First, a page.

::: Project Centurion :::
From the notes of Project Head Major Gerald A. Galahad,
It doesn't matter what the politicians or the historians say, Project Centurion was a success. When the project was first founded, it was not designed to build the most moral soldiers but the most deadly and the most efficient, and in that effort, we have had a success five times over. Even as we came speeding towards doom, it was only through those successes that we were able to avert a civil war which might have destroyed our entire way of life.
Lt. Steven Lancelot, the face of this entire debacle, is by all accounts the best soldier I have ever seen. He is deadly efficient and lethally skilled. Every mission given to him is completed without question and without remorse. His is a mind which understands the weight and responsibility of the military, and his only flaw is perhaps that he is too cold or too critical. In this case, however, he was a weapon pointed only at the wrong person. It is not his failure but the failure of those who used him so selfishly.
Lt. Jameson Arthur and Lt. Osceola Guinevere, much like Lancelot before them, are exemplary soldiers with perhaps more conventionally forward moral compasses, and it was their skill and teamwork which undid the plotting and planning of the politician fools who created this problem to begin with. While not as technically skilled as Lancelot, they have shown skills far surpassing other soldiers and nearly equaling his. These results are, of course, entirely in-line with what we have found across all five soldiers.
In this way, the project was a success, and Lancelot the greatest success of them all. It is politics which is trying to bury it through exposure. Lt. Lancelot is made into a monster by some and a tragedy by others. The death of Cpt. Gareth, promoted posthumously, is manna to the media, and Arthur and Guinevere are the heroes that they need to sell the story they've written.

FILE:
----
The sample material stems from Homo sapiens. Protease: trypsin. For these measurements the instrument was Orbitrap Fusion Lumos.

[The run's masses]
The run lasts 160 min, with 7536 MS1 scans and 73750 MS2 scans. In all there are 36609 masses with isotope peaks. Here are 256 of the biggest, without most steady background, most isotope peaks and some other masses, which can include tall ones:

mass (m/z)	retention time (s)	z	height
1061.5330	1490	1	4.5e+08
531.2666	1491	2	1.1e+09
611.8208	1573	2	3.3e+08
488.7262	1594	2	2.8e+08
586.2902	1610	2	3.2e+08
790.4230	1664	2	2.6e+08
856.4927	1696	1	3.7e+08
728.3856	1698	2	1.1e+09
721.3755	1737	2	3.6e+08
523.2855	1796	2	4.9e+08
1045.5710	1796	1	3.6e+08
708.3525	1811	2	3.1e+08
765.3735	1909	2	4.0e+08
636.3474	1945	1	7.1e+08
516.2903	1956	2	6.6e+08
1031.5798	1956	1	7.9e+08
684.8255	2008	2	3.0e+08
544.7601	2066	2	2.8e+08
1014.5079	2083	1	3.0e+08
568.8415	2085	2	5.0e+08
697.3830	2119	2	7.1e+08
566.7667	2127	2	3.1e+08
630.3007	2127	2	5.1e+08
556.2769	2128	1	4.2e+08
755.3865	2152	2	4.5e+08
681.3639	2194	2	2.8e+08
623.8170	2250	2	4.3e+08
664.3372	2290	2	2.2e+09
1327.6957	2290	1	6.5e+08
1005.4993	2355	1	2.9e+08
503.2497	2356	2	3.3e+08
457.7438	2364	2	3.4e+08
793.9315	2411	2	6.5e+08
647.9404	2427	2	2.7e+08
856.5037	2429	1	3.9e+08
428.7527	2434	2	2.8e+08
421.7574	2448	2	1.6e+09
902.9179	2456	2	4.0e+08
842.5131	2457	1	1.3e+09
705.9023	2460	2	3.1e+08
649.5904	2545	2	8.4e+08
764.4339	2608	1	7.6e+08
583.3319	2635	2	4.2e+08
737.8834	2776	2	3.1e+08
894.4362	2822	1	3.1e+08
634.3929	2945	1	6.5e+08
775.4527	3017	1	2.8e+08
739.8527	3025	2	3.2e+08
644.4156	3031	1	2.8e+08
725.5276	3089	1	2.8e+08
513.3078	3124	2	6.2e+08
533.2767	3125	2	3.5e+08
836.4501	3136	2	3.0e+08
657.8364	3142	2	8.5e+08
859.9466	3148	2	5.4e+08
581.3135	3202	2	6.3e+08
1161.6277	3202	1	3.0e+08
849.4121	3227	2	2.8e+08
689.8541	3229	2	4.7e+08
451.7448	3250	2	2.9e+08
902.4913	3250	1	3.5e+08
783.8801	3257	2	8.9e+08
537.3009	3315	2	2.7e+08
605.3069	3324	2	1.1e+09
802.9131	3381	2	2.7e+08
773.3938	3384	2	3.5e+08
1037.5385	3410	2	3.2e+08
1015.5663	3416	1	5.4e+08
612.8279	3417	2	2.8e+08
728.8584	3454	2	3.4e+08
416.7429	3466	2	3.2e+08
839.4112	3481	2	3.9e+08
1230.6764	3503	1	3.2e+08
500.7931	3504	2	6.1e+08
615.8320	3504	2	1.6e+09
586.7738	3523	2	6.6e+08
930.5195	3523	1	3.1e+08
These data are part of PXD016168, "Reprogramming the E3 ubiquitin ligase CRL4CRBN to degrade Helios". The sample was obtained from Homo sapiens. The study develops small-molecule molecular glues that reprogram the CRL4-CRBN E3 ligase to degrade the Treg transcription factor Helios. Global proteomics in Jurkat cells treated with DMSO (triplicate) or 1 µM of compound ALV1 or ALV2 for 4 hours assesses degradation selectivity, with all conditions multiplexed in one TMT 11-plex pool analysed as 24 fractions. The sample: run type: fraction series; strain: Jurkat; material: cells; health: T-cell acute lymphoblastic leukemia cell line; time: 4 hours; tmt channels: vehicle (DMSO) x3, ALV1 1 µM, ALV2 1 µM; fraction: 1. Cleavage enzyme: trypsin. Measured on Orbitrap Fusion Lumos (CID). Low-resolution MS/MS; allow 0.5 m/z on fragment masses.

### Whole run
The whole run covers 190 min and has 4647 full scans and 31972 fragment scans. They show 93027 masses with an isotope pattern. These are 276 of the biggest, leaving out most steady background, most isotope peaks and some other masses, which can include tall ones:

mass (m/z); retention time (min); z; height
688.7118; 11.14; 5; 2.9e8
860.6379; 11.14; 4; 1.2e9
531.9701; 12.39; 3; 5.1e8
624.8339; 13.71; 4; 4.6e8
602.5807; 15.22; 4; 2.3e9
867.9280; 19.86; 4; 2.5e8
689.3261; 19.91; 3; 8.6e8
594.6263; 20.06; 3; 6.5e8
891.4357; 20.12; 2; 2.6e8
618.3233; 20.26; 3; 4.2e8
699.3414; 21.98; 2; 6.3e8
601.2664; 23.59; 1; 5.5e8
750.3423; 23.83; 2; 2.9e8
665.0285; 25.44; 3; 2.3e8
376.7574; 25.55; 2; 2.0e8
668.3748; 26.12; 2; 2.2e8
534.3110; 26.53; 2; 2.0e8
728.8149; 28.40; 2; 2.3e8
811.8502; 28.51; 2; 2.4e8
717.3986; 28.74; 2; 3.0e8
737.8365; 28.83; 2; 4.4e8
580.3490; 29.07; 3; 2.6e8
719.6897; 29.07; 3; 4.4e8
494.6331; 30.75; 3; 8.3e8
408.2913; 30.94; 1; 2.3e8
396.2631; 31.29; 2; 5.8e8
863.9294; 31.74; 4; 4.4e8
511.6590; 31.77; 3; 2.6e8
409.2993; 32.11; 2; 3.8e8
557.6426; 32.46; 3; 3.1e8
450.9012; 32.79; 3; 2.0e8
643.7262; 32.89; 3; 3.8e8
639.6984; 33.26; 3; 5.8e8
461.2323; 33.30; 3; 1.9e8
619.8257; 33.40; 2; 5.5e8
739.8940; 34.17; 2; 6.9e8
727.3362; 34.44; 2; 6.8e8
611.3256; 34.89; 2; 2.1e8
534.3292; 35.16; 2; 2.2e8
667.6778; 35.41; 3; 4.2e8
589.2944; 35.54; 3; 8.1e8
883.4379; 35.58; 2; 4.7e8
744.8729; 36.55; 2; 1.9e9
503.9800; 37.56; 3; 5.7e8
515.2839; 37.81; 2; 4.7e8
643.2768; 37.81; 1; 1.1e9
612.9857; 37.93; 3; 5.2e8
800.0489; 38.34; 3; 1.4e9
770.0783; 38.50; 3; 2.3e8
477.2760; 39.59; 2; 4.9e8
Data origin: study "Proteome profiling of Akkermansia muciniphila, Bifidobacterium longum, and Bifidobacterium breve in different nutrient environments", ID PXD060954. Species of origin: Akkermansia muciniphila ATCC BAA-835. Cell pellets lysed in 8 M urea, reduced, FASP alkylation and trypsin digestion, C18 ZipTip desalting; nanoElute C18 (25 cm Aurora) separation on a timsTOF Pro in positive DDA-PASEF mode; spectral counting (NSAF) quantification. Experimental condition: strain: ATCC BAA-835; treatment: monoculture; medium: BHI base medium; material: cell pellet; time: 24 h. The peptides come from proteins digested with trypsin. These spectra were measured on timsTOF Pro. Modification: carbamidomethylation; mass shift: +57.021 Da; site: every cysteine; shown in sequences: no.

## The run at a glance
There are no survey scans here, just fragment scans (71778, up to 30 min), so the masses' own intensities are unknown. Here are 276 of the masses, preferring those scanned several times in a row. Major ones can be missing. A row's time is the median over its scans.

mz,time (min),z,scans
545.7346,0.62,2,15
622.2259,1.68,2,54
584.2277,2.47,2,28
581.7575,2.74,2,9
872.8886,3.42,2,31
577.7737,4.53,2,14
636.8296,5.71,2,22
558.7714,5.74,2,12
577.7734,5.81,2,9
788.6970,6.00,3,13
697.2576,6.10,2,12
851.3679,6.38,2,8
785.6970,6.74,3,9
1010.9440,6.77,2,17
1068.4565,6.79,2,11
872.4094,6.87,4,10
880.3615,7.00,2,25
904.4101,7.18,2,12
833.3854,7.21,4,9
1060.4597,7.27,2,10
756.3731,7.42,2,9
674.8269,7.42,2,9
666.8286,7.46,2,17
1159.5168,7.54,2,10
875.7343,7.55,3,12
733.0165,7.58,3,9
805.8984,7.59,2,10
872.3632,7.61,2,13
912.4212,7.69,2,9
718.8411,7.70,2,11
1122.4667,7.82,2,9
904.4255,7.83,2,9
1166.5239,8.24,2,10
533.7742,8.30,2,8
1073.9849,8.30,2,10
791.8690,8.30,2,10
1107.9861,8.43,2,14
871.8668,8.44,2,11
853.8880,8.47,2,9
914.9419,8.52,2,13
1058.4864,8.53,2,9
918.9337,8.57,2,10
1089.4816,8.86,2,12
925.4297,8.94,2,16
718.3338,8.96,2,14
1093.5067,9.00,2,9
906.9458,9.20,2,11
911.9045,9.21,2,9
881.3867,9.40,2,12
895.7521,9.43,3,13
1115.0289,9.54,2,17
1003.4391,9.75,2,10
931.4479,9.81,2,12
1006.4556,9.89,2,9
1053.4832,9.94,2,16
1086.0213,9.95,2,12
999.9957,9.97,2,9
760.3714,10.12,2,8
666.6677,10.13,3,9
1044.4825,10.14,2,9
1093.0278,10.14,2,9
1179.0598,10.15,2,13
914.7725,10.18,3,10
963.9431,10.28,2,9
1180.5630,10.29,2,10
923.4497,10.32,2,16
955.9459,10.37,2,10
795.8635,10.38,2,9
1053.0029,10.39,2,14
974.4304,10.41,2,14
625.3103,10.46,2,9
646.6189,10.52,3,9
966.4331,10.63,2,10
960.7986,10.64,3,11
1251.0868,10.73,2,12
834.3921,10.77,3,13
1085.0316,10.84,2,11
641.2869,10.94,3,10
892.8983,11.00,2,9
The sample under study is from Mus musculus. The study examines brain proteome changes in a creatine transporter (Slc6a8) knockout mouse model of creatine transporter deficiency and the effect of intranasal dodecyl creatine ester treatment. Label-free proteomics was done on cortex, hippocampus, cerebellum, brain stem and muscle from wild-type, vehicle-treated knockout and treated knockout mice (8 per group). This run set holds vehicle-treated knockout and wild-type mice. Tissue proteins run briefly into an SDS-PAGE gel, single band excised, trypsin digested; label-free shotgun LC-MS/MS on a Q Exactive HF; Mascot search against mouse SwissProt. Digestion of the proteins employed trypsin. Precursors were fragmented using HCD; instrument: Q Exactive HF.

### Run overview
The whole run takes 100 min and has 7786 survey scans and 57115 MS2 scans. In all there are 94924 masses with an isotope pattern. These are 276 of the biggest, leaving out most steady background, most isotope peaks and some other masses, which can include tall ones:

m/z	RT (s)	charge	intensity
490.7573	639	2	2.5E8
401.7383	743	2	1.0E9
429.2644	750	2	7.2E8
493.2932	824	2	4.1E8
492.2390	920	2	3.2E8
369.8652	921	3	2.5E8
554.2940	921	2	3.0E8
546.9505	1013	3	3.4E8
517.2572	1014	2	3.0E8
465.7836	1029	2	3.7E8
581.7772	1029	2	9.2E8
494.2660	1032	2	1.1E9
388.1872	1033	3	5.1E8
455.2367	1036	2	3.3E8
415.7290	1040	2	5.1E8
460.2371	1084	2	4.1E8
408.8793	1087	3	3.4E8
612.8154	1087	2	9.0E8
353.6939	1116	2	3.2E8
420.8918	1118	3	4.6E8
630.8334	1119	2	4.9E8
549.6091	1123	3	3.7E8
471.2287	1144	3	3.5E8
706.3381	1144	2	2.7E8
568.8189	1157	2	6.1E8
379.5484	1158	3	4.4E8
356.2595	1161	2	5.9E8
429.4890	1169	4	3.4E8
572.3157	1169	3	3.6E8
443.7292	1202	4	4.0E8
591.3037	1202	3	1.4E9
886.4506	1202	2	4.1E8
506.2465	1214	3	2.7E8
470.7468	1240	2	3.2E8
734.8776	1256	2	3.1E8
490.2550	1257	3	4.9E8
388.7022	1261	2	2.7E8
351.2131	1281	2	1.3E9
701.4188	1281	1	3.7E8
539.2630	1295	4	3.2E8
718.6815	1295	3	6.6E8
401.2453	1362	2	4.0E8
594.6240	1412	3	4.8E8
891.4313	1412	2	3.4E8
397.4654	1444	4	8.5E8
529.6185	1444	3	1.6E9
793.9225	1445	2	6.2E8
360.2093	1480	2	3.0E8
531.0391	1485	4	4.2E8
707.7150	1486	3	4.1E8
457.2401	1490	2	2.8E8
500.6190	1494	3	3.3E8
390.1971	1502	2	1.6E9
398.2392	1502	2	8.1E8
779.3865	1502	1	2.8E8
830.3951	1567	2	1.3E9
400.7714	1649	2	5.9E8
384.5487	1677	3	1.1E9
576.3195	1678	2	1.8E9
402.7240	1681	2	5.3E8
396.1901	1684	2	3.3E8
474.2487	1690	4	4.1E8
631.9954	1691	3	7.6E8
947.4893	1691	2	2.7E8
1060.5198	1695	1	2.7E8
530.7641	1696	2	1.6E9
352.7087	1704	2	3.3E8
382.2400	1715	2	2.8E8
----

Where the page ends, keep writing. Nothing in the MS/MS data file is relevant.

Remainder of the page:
Which is the problem with this world. Project Centurion was made to address a threat. It is being called a failure, a shadow operation, but all of the paperwork was public from the start. No one looked because no one cared. What little attention it drew was satirical—an army to fight space invaders who weren't invading. The problem is that it worked, however you look at it, and we now have five supremely dangerous weapons without a target to aim at.
We did, however, have political dissidents and politicians with interest. When Rep. Wagner of Asgard formally proposed succession the galaxy went cold. The Republic scrambled for an appropriate response in the light and scrambled for a dagger in the dark. Ours was the sharpest dagger, and so they drew it unlawfully. Lancelot did his job. The others did their duty, and the two opposing forces came to a head with lethal force. They fought. They killed. They destroyed the skyline in the resulting chaos, and now they are being assigned mantles black and white, respectively, as the citizenry decide their worth and purpose.
Lancelot is a good soldier. A great soldier. He is the best soldier. The quality of his humanity is tertiary. Arthur and Guinevere are perhaps better people, but that is not relevant in the military. Good people do not always make quality soldiers, and of the three, I've made my recommendation clear.
It doesn't matter. I should burn this after writing it. The witch hunt has begun, and my career is on the line. This will be the last I write of it, the last I speak of it. After today, Project Centurion will be a strange black mark in a number of otherwise impeccable records. We will rebuild. By all accounts, we will benefit from it, except for Lancelot. Look at Percival, who has already turned it into a boon.
I fear, though, that the galaxy isn't ready for what will come next.